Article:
It also raises questions about how U.S. President Donald Trump's administration, which had previously put Iran "on notice" for its ballistic missile tests, will respond.
Iran's powerful Revolutionary Guard, a paramilitary force in charge of the country's missile program, said it launched six Zolfaghar ballistic missiles from the western provinces of Kermanshah and Kurdistan. State television footage showed the missiles on truck missile launchers in the daylight before being launched at night.
The missiles flew over Iraq before striking what the Guard called an Islamic State command center and suicide car bomb operation in Deir el-Zour, over 600 kilometers (370 miles) away. The extremists have been trying to fortify their positions in the Syrian city in the face of a U.S.-led coalition onslaught on Raqqa, the group's de facto capital.
Activists in Syria said they had no immediate information on damage or casualties from the strikes, nor did the Islamic State group immediately acknowledge it. Iraqi lawmaker Abdul-Bari Zebari said his country agreed to the missile overflight after coordination with Iran, Russia and Syria.
The Guard described the missile strike as revenge for attacks on Tehran earlier this month that killed at least 18 people and wounded more than 50, the first such IS assault in the country.
But the missiles sent a message to more than just the extremists in Iraq and Syria, Gen. Ramazan Sharif of the Guard told state television in a telephone interview.
"The Saudis and Americans are especially receivers of this message," he said. "Obviously and clearly, some reactionary countries of the region, especially Saudi Arabia, had announced that they are trying to bring insecurity into Iran."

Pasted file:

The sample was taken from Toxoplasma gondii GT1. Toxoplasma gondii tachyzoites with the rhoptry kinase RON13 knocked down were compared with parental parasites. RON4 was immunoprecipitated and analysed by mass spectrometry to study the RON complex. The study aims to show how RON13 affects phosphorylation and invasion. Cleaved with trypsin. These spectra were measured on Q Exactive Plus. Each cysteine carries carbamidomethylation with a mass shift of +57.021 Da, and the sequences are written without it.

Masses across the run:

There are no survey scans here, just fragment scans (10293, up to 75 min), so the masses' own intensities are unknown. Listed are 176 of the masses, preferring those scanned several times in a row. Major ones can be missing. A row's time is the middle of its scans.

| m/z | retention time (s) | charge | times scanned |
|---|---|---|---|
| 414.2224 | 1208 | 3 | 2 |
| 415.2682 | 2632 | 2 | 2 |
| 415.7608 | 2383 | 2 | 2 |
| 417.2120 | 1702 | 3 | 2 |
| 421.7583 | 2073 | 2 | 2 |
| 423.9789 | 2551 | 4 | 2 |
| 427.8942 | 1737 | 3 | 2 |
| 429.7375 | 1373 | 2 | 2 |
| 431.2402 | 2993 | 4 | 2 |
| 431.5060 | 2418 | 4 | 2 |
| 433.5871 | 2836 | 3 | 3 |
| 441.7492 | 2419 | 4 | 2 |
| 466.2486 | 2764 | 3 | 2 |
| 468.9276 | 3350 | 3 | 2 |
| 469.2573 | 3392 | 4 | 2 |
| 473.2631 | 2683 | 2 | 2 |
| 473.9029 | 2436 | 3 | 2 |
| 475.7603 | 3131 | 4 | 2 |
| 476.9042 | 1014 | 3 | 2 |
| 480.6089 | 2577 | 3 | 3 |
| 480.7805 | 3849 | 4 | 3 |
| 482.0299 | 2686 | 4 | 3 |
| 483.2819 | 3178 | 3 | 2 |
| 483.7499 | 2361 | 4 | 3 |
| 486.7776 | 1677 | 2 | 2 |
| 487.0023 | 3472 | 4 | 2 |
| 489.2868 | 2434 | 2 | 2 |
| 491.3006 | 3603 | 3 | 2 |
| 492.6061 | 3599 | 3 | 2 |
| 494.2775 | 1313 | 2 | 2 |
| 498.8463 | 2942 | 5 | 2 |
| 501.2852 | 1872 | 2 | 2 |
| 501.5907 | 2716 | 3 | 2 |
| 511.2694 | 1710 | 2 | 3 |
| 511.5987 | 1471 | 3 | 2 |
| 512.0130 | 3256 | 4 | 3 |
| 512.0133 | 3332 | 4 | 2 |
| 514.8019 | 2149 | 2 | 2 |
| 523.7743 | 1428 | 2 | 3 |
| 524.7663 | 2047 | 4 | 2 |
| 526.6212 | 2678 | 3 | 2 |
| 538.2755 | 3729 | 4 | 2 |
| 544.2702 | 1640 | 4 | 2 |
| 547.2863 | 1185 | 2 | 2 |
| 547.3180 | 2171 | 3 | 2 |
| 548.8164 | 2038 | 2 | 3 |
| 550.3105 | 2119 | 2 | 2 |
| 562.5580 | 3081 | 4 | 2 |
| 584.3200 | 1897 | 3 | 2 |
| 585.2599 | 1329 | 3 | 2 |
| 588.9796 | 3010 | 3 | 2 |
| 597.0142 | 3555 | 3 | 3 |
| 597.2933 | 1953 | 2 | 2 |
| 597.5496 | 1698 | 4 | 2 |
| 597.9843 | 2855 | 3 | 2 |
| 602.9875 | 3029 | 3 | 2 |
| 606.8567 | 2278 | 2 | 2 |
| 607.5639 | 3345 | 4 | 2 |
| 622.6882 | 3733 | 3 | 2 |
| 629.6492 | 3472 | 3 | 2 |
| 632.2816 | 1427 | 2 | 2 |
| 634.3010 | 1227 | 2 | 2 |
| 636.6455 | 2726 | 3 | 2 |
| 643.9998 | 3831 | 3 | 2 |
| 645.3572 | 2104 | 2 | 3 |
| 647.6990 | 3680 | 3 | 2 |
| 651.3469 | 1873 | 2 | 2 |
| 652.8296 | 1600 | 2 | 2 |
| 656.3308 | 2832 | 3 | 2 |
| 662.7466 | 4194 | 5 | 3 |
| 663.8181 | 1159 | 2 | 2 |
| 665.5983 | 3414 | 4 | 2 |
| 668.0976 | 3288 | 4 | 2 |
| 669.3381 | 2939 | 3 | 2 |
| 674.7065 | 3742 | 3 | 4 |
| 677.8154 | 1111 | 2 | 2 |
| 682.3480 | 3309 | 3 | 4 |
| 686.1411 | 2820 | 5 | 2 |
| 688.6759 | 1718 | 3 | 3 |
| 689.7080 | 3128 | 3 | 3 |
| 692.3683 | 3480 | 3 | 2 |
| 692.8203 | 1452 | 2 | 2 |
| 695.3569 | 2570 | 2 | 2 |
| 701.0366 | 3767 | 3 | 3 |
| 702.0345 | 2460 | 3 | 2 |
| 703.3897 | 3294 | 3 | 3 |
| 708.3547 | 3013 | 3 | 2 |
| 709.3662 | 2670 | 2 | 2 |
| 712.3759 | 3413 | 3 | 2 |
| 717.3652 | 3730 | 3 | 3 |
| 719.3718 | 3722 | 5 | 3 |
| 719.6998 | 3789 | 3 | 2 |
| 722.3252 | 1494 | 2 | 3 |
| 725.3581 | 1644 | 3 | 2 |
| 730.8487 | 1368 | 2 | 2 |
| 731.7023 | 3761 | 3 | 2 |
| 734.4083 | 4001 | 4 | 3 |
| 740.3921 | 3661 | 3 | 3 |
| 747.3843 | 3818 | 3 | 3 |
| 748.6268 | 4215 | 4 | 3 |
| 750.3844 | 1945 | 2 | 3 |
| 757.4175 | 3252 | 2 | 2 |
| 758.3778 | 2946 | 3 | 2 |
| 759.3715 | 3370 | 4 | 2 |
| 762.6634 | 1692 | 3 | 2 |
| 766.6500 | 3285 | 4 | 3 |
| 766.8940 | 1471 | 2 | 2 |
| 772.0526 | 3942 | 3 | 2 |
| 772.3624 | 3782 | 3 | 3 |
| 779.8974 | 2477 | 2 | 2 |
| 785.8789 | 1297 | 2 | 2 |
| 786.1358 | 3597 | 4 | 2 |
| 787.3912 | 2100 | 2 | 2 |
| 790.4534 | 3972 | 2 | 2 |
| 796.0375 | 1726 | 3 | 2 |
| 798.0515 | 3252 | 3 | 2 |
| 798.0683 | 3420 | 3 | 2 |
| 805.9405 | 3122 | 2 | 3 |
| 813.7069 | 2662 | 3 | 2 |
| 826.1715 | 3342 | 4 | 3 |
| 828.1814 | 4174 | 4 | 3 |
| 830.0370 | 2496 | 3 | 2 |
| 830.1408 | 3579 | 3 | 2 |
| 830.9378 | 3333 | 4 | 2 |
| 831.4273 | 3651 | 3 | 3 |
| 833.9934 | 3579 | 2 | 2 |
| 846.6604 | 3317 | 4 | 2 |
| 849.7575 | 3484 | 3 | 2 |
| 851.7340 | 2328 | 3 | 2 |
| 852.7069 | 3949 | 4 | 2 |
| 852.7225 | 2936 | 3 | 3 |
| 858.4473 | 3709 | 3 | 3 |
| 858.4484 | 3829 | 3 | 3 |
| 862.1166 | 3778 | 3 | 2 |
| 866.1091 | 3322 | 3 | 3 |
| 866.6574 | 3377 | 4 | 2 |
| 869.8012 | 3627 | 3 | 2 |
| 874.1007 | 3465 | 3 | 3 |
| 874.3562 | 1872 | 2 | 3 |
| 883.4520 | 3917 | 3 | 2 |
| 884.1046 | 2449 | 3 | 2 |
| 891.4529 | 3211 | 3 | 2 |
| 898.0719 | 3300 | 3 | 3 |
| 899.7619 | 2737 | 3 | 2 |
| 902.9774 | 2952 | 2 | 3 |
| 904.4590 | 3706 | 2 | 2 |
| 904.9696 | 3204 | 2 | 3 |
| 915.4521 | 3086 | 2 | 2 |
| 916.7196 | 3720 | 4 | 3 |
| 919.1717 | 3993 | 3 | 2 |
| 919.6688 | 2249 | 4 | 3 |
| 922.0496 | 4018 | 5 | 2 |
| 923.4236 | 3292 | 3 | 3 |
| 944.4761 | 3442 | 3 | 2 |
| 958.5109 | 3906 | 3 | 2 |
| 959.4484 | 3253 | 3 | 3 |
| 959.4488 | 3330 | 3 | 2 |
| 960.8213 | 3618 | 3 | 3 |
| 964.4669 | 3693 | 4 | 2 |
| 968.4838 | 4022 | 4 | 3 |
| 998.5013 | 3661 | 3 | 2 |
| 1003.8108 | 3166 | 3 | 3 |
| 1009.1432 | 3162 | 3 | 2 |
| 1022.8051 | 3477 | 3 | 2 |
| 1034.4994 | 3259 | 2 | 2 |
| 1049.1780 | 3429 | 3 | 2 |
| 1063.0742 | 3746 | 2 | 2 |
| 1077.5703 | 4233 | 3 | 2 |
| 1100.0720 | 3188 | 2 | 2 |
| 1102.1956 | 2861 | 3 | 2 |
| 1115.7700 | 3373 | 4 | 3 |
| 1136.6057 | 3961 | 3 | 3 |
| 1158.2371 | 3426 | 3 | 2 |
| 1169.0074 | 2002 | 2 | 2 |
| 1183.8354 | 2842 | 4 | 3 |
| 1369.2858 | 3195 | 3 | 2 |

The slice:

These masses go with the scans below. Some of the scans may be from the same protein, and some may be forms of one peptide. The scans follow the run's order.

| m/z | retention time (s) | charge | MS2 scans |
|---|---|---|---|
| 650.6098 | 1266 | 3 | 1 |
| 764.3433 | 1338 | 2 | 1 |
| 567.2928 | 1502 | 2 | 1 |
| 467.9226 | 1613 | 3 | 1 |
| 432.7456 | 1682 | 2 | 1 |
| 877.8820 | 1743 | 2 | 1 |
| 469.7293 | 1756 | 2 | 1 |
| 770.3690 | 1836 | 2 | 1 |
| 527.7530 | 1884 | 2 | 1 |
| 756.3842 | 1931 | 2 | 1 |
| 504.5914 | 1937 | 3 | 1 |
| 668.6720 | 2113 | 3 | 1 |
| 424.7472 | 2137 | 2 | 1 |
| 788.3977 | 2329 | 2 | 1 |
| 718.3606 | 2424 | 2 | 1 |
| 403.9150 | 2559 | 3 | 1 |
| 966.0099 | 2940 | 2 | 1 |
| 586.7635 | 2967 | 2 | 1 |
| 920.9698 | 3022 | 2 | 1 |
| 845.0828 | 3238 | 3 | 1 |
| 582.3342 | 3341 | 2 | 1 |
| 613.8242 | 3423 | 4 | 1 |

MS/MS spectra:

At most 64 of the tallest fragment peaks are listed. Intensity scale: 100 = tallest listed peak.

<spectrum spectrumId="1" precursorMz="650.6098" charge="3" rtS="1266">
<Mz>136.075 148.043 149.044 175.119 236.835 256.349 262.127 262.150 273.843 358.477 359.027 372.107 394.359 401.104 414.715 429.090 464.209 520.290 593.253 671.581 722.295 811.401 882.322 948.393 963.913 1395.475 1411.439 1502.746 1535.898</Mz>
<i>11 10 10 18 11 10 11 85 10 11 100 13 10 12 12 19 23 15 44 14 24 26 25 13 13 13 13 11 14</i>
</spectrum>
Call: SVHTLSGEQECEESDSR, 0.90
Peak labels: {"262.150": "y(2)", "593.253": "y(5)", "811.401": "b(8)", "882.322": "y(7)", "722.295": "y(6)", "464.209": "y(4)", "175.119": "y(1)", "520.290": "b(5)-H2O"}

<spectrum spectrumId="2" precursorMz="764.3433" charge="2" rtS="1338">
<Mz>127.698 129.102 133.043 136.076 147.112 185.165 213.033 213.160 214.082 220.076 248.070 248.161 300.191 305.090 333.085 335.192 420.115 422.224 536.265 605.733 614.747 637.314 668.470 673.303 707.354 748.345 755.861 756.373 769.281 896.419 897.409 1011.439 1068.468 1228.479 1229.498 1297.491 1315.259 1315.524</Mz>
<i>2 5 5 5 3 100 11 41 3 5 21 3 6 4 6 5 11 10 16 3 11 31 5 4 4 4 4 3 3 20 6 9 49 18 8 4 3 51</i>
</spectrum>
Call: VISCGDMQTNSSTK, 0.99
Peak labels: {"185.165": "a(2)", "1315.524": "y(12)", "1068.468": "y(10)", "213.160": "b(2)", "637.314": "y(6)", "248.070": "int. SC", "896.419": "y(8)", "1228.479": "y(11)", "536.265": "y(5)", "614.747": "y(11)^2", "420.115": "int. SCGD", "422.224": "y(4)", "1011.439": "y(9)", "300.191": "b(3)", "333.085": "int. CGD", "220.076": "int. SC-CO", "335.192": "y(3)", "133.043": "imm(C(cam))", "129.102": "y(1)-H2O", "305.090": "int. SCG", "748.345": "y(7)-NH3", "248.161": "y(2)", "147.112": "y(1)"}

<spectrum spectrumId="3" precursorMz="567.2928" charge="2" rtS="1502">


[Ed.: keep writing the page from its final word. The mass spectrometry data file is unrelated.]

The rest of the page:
Sunday's missile strike came amid recent confrontations in Syria between U.S.-backed forces and pro-government factions. The U.S. recently deployed a truck-mounted missile system into Syria as Assad's forces cut off the advance of America-backed rebels along the Iraqi border. Meanwhile, the U.S. on Sunday shot down a Syrian aircraft for the first time, marking a new escalation of the conflict as Russia warned it would consider any U.S.-led coalition planes in Syria west of the Euphrates River to be targets.
The Zolfaghar missile, unveiled in September 2016, was described at the time as carrying a cluster warhead and being able to strike as far as 700 kilometers (435 miles) away.
That puts the missile in range of the forward headquarters of the U.S. military's Central Command in Qatar, American bases in the United Arab Emirates and the U.S. Navy's 5th Fleet in Bahrain.
The missile also could strike Riyadh, the capital of Saudi Arabia. While Iran has other ballistic missiles it says can reach longer distances, Sunday's strike appears to be the furthest carried out abroad. Iran's last foreign missile strike is believed to have been carried out in April 2001, targeting an exiled Iranian group in Iraq.
Iran has described the Tehran attackers as being "long affiliated with the Wahhabi," an ultraconservative form of Sunni Islam practiced in Saudi Arabia. However, it stopped short of directly blaming the kingdom for the attack, though many in the country have expressed suspicion that Iran's regional rival had a hand in the assault.
Since Trump took office, his administration has put new economic sanctions on those allegedly involved with Iran's missile program as the Senate has voted for applying new sanctions on Iran. However, the test launches haven't affected Iran's 2015 nuclear deal with world powers.
Israel is also concerned about Iran's missile launches and has deployed a multilayered missile-defense system. When Iran unveiled the Zolfaghar in 2016, it bore a banner printed with a 2013 quote by Khamenei saying that Iran will annihilate the Israeli cities of Tel Aviv and Haifa should Israel attack Iran.
Israeli security officials said Monday they were studying the missile strike to see what they could learn about its accuracy and capabilities. The officials spoke on condition of anonymity because they were not authorized to speak to reporters.